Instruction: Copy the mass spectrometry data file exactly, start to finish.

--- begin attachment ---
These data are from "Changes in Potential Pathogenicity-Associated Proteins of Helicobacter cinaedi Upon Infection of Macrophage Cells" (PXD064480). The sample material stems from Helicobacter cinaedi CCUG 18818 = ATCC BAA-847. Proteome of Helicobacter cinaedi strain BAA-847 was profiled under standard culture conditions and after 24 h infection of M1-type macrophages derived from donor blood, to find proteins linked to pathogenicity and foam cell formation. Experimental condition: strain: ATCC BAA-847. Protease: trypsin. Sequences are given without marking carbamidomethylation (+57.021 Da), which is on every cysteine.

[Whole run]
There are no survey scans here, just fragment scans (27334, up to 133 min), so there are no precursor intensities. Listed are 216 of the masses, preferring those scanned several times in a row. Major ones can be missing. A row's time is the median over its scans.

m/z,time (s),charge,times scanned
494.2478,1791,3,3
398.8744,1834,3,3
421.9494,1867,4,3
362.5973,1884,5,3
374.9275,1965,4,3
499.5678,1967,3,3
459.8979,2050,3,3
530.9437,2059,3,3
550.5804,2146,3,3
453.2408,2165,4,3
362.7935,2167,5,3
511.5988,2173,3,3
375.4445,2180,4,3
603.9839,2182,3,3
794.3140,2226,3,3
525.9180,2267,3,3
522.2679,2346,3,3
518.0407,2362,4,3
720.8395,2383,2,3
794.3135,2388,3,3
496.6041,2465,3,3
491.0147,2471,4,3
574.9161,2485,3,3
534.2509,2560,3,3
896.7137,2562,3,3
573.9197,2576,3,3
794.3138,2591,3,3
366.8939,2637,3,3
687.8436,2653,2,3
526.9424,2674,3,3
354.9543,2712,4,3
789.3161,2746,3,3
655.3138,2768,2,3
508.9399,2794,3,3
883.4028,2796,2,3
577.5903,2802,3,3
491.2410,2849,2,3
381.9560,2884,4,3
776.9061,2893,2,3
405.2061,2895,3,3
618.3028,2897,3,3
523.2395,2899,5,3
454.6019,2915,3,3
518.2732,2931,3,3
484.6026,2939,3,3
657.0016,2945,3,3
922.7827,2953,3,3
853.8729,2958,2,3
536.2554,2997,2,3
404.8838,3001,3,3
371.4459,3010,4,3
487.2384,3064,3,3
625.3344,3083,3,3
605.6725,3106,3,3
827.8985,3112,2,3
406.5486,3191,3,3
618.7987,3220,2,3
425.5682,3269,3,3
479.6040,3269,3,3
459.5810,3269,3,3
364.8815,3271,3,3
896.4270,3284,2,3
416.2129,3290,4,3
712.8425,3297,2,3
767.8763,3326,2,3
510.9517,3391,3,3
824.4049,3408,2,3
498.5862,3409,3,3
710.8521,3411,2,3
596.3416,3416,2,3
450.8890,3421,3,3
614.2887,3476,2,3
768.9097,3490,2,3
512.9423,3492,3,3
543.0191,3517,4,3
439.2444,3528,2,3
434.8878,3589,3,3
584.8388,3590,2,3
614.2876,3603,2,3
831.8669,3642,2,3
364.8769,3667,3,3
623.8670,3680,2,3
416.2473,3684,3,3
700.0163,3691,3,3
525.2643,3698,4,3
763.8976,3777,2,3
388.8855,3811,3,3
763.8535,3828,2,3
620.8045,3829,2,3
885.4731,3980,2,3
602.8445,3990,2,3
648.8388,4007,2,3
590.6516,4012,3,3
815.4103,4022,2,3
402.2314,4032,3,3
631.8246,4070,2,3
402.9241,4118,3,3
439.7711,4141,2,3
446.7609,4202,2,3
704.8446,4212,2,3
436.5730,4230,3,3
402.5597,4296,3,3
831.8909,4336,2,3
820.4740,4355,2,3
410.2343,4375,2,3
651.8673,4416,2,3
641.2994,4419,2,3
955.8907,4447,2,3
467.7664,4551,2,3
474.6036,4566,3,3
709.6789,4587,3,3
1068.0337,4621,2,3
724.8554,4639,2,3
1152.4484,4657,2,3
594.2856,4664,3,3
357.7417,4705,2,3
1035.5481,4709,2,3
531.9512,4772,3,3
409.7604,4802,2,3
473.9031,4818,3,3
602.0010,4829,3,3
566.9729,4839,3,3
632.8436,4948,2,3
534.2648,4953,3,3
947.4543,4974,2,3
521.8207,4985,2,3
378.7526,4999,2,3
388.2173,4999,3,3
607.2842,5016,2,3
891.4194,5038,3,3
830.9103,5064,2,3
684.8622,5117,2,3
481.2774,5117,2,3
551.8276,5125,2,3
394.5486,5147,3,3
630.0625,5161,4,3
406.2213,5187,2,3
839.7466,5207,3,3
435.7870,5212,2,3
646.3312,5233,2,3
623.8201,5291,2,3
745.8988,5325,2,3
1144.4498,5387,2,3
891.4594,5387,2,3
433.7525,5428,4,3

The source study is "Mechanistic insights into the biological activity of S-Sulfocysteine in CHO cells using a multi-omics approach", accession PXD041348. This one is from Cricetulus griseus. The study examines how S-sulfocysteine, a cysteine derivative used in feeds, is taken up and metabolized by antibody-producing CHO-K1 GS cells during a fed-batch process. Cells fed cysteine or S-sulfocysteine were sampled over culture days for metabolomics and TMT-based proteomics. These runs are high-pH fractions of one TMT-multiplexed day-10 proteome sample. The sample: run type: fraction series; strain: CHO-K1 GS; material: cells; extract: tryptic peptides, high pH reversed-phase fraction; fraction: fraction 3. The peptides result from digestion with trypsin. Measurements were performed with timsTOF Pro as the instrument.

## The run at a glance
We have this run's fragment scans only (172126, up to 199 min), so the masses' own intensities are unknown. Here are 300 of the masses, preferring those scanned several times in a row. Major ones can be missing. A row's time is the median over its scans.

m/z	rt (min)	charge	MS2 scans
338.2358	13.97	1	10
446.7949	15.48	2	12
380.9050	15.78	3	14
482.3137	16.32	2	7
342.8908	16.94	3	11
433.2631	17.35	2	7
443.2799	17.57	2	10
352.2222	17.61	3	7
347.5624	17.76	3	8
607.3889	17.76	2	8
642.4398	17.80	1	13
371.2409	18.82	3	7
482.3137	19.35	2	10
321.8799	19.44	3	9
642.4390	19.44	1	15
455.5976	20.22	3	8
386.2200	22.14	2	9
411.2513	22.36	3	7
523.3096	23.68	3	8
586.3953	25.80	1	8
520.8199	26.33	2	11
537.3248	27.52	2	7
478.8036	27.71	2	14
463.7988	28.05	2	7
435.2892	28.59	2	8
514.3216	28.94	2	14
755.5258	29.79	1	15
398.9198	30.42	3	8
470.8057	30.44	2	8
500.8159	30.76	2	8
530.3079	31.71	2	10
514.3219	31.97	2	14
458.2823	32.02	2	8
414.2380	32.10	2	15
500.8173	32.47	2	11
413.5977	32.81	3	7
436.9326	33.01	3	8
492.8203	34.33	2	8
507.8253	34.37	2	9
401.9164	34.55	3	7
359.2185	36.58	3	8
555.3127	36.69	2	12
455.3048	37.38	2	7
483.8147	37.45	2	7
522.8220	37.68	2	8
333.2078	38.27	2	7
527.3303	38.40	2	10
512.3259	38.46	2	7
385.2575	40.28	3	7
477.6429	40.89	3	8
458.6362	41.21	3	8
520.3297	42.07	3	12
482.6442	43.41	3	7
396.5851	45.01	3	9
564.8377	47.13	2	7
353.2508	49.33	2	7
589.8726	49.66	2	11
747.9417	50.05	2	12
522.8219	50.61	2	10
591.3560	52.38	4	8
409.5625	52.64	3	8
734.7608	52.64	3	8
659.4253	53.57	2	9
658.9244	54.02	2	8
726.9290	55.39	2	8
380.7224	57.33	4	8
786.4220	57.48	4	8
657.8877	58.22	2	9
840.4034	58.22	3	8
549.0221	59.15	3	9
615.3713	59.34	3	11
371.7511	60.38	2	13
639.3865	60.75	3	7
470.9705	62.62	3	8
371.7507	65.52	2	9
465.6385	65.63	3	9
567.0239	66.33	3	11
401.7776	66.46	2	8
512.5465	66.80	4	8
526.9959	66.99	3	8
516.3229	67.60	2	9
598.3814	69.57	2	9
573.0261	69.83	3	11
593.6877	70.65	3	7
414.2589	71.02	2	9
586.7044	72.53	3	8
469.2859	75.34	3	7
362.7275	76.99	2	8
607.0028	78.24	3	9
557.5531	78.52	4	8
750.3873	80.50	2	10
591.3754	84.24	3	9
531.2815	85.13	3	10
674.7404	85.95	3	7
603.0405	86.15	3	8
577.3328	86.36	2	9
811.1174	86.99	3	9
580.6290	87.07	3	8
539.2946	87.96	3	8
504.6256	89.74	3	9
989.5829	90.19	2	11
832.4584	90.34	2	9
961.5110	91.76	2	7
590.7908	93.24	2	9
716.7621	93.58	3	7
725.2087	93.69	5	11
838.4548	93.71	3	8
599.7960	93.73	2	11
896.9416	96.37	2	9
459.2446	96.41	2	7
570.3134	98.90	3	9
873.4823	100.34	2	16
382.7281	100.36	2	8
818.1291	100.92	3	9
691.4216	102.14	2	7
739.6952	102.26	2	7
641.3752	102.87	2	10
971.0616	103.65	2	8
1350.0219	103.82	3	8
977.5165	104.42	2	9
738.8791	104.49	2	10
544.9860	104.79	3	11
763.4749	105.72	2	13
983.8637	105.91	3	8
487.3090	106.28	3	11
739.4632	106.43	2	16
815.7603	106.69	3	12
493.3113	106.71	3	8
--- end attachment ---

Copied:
These data are from "Changes in Potential Pathogenicity-Associated Proteins of Helicobacter cinaedi Upon Infection of Macrophage Cells" (PXD064480). The sample material stems from Helicobacter cinaedi CCUG 18818 = ATCC BAA-847. Proteome of Helicobacter cinaedi strain BAA-847 was profiled under standard culture conditions and after 24 h infection of M1-type macrophages derived from donor blood, to find proteins linked to pathogenicity and foam cell formation. Experimental condition: strain: ATCC BAA-847. Protease: trypsin. Sequences are given without marking carbamidomethylation (+57.021 Da), which is on every cysteine.

[Whole run]
There are no survey scans here, just fragment scans (27334, up to 133 min), so there are no precursor intensities. Listed are 216 of the masses, preferring those scanned several times in a row. Major ones can be missing. A row's time is the median over its scans.

m/z,time (s),charge,times scanned
494.2478,1791,3,3
398.8744,1834,3,3
421.9494,1867,4,3
362.5973,1884,5,3
374.9275,1965,4,3
499.5678,1967,3,3
459.8979,2050,3,3
530.9437,2059,3,3
550.5804,2146,3,3
453.2408,2165,4,3
362.7935,2167,5,3
511.5988,2173,3,3
375.4445,2180,4,3
603.9839,2182,3,3
794.3140,2226,3,3
525.9180,2267,3,3
522.2679,2346,3,3
518.0407,2362,4,3
720.8395,2383,2,3
794.3135,2388,3,3
496.6041,2465,3,3
491.0147,2471,4,3
574.9161,2485,3,3
534.2509,2560,3,3
896.7137,2562,3,3
573.9197,2576,3,3
794.3138,2591,3,3
366.8939,2637,3,3
687.8436,2653,2,3
526.9424,2674,3,3
354.9543,2712,4,3
789.3161,2746,3,3
655.3138,2768,2,3
508.9399,2794,3,3
883.4028,2796,2,3
577.5903,2802,3,3
491.2410,2849,2,3
381.9560,2884,4,3
776.9061,2893,2,3
405.2061,2895,3,3
618.3028,2897,3,3
523.2395,2899,5,3
454.6019,2915,3,3
518.2732,2931,3,3
484.6026,2939,3,3
657.0016,2945,3,3
922.7827,2953,3,3
853.8729,2958,2,3
536.2554,2997,2,3
404.8838,3001,3,3
371.4459,3010,4,3
487.2384,3064,3,3
625.3344,3083,3,3
605.6725,3106,3,3
827.8985,3112,2,3
406.5486,3191,3,3
618.7987,3220,2,3
425.5682,3269,3,3
479.6040,3269,3,3
459.5810,3269,3,3
364.8815,3271,3,3
896.4270,3284,2,3
416.2129,3290,4,3
712.8425,3297,2,3
767.8763,3326,2,3
510.9517,3391,3,3
824.4049,3408,2,3
498.5862,3409,3,3
710.8521,3411,2,3
596.3416,3416,2,3
450.8890,3421,3,3
614.2887,3476,2,3
768.9097,3490,2,3
512.9423,3492,3,3
543.0191,3517,4,3
439.2444,3528,2,3
434.8878,3589,3,3
584.8388,3590,2,3
614.2876,3603,2,3
831.8669,3642,2,3
364.8769,3667,3,3
623.8670,3680,2,3
416.2473,3684,3,3
700.0163,3691,3,3
525.2643,3698,4,3
763.8976,3777,2,3
388.8855,3811,3,3
763.8535,3828,2,3
620.8045,3829,2,3
885.4731,3980,2,3
602.8445,3990,2,3
648.8388,4007,2,3
590.6516,4012,3,3
815.4103,4022,2,3
402.2314,4032,3,3
631.8246,4070,2,3
402.9241,4118,3,3
439.7711,4141,2,3
446.7609,4202,2,3
704.8446,4212,2,3
436.5730,4230,3,3
402.5597,4296,3,3
831.8909,4336,2,3
820.4740,4355,2,3
410.2343,4375,2,3
651.8673,4416,2,3
641.2994,4419,2,3
955.8907,4447,2,3
467.7664,4551,2,3
474.6036,4566,3,3
709.6789,4587,3,3
1068.0337,4621,2,3
724.8554,4639,2,3
1152.4484,4657,2,3
594.2856,4664,3,3
357.7417,4705,2,3
1035.5481,4709,2,3
531.9512,4772,3,3
409.7604,4802,2,3
473.9031,4818,3,3
602.0010,4829,3,3
566.9729,4839,3,3
632.8436,4948,2,3
534.2648,4953,3,3
947.4543,4974,2,3
521.8207,4985,2,3
378.7526,4999,2,3
388.2173,4999,3,3
607.2842,5016,2,3
891.4194,5038,3,3
830.9103,5064,2,3
684.8622,5117,2,3
481.2774,5117,2,3
551.8276,5125,2,3
394.5486,5147,3,3
630.0625,5161,4,3
406.2213,5187,2,3
839.7466,5207,3,3
435.7870,5212,2,3
646.3312,5233,2,3
623.8201,5291,2,3
745.8988,5325,2,3
1144.4498,5387,2,3
891.4594,5387,2,3
433.7525,5428,4,3

The source study is "Mechanistic insights into the biological activity of S-Sulfocysteine in CHO cells using a multi-omics approach", accession PXD041348. This one is from Cricetulus griseus. The study examines how S-sulfocysteine, a cysteine derivative used in feeds, is taken up and metabolized by antibody-producing CHO-K1 GS cells during a fed-batch process. Cells fed cysteine or S-sulfocysteine were sampled over culture days for metabolomics and TMT-based proteomics. These runs are high-pH fractions of one TMT-multiplexed day-10 proteome sample. The sample: run type: fraction series; strain: CHO-K1 GS; material: cells; extract: tryptic peptides, high pH reversed-phase fraction; fraction: fraction 3. The peptides result from digestion with trypsin. Measurements were performed with timsTOF Pro as the instrument.

## The run at a glance
We have this run's fragment scans only (172126, up to 199 min), so the masses' own intensities are unknown. Here are 300 of the masses, preferring those scanned several times in a row. Major ones can be missing. A row's time is the median over its scans.

m/z	rt (min)	charge	MS2 scans
338.2358	13.97	1	10
446.7949	15.48	2	12
380.9050	15.78	3	14
482.3137	16.32	2	7
342.8908	16.94	3	11
433.2631	17.35	2	7
443.2799	17.57	2	10
352.2222	17.61	3	7
347.5624	17.76	3	8
607.3889	17.76	2	8
642.4398	17.80	1	13
371.2409	18.82	3	7
482.3137	19.35	2	10
321.8799	19.44	3	9
642.4390	19.44	1	15
455.5976	20.22	3	8
386.2200	22.14	2	9
411.2513	22.36	3	7
523.3096	23.68	3	8
586.3953	25.80	1	8
520.8199	26.33	2	11
537.3248	27.52	2	7
478.8036	27.71	2	14
463.7988	28.05	2	7
435.2892	28.59	2	8
514.3216	28.94	2	14
755.5258	29.79	1	15
398.9198	30.42	3	8
470.8057	30.44	2	8
500.8159	30.76	2	8
530.3079	31.71	2	10
514.3219	31.97	2	14
458.2823	32.02	2	8
414.2380	32.10	2	15
500.8173	32.47	2	11
413.5977	32.81	3	7
436.9326	33.01	3	8
492.8203	34.33	2	8
507.8253	34.37	2	9
401.9164	34.55	3	7
359.2185	36.58	3	8
555.3127	36.69	2	12
455.3048	37.38	2	7
483.8147	37.45	2	7
522.8220	37.68	2	8
333.2078	38.27	2	7
527.3303	38.40	2	10
512.3259	38.46	2	7
385.2575	40.28	3	7
477.6429	40.89	3	8
458.6362	41.21	3	8
520.3297	42.07	3	12
482.6442	43.41	3	7
396.5851	45.01	3	9
564.8377	47.13	2	7
353.2508	49.33	2	7
589.8726	49.66	2	11
747.9417	50.05	2	12
522.8219	50.61	2	10
591.3560	52.38	4	8
409.5625	52.64	3	8
734.7608	52.64	3	8
659.4253	53.57	2	9
658.9244	54.02	2	8
726.9290	55.39	2	8
380.7224	57.33	4	8
786.4220	57.48	4	8
657.8877	58.22	2	9
840.4034	58.22	3	8
549.0221	59.15	3	9
615.3713	59.34	3	11
371.7511	60.38	2	13
639.3865	60.75	3	7
470.9705	62.62	3	8
371.7507	65.52	2	9
465.6385	65.63	3	9
567.0239	66.33	3	11
401.7776	66.46	2	8
512.5465	66.80	4	8
526.9959	66.99	3	8
516.3229	67.60	2	9
598.3814	69.57	2	9
573.0261	69.83	3	11
593.6877	70.65	3	7
414.2589	71.02	2	9
586.7044	72.53	3	8
469.2859	75.34	3	7
362.7275	76.99	2	8
607.0028	78.24	3	9
557.5531	78.52	4	8
750.3873	80.50	2	10
591.3754	84.24	3	9
531.2815	85.13	3	10
674.7404	85.95	3	7
603.0405	86.15	3	8
577.3328	86.36	2	9
811.1174	86.99	3	9
580.6290	87.07	3	8
539.2946	87.96	3	8
504.6256	89.74	3	9
989.5829	90.19	2	11
832.4584	90.34	2	9
961.5110	91.76	2	7
590.7908	93.24	2	9
716.7621	93.58	3	7
725.2087	93.69	5	11
838.4548	93.71	3	8
599.7960	93.73	2	11
896.9416	96.37	2	9
459.2446	96.41	2	7
570.3134	98.90	3	9
873.4823	100.34	2	16
382.7281	100.36	2	8
818.1291	100.92	3	9
691.4216	102.14	2	7
739.6952	102.26	2	7
641.3752	102.87	2	10
971.0616	103.65	2	8
1350.0219	103.82	3	8
977.5165	104.42	2	9
738.8791	104.49	2	10
544.9860	104.79	3	11
763.4749	105.72	2	13
983.8637	105.91	3	8
487.3090	106.28	3	11
739.4632	106.43	2	16
815.7603	106.69	3	12
493.3113	106.71	3	8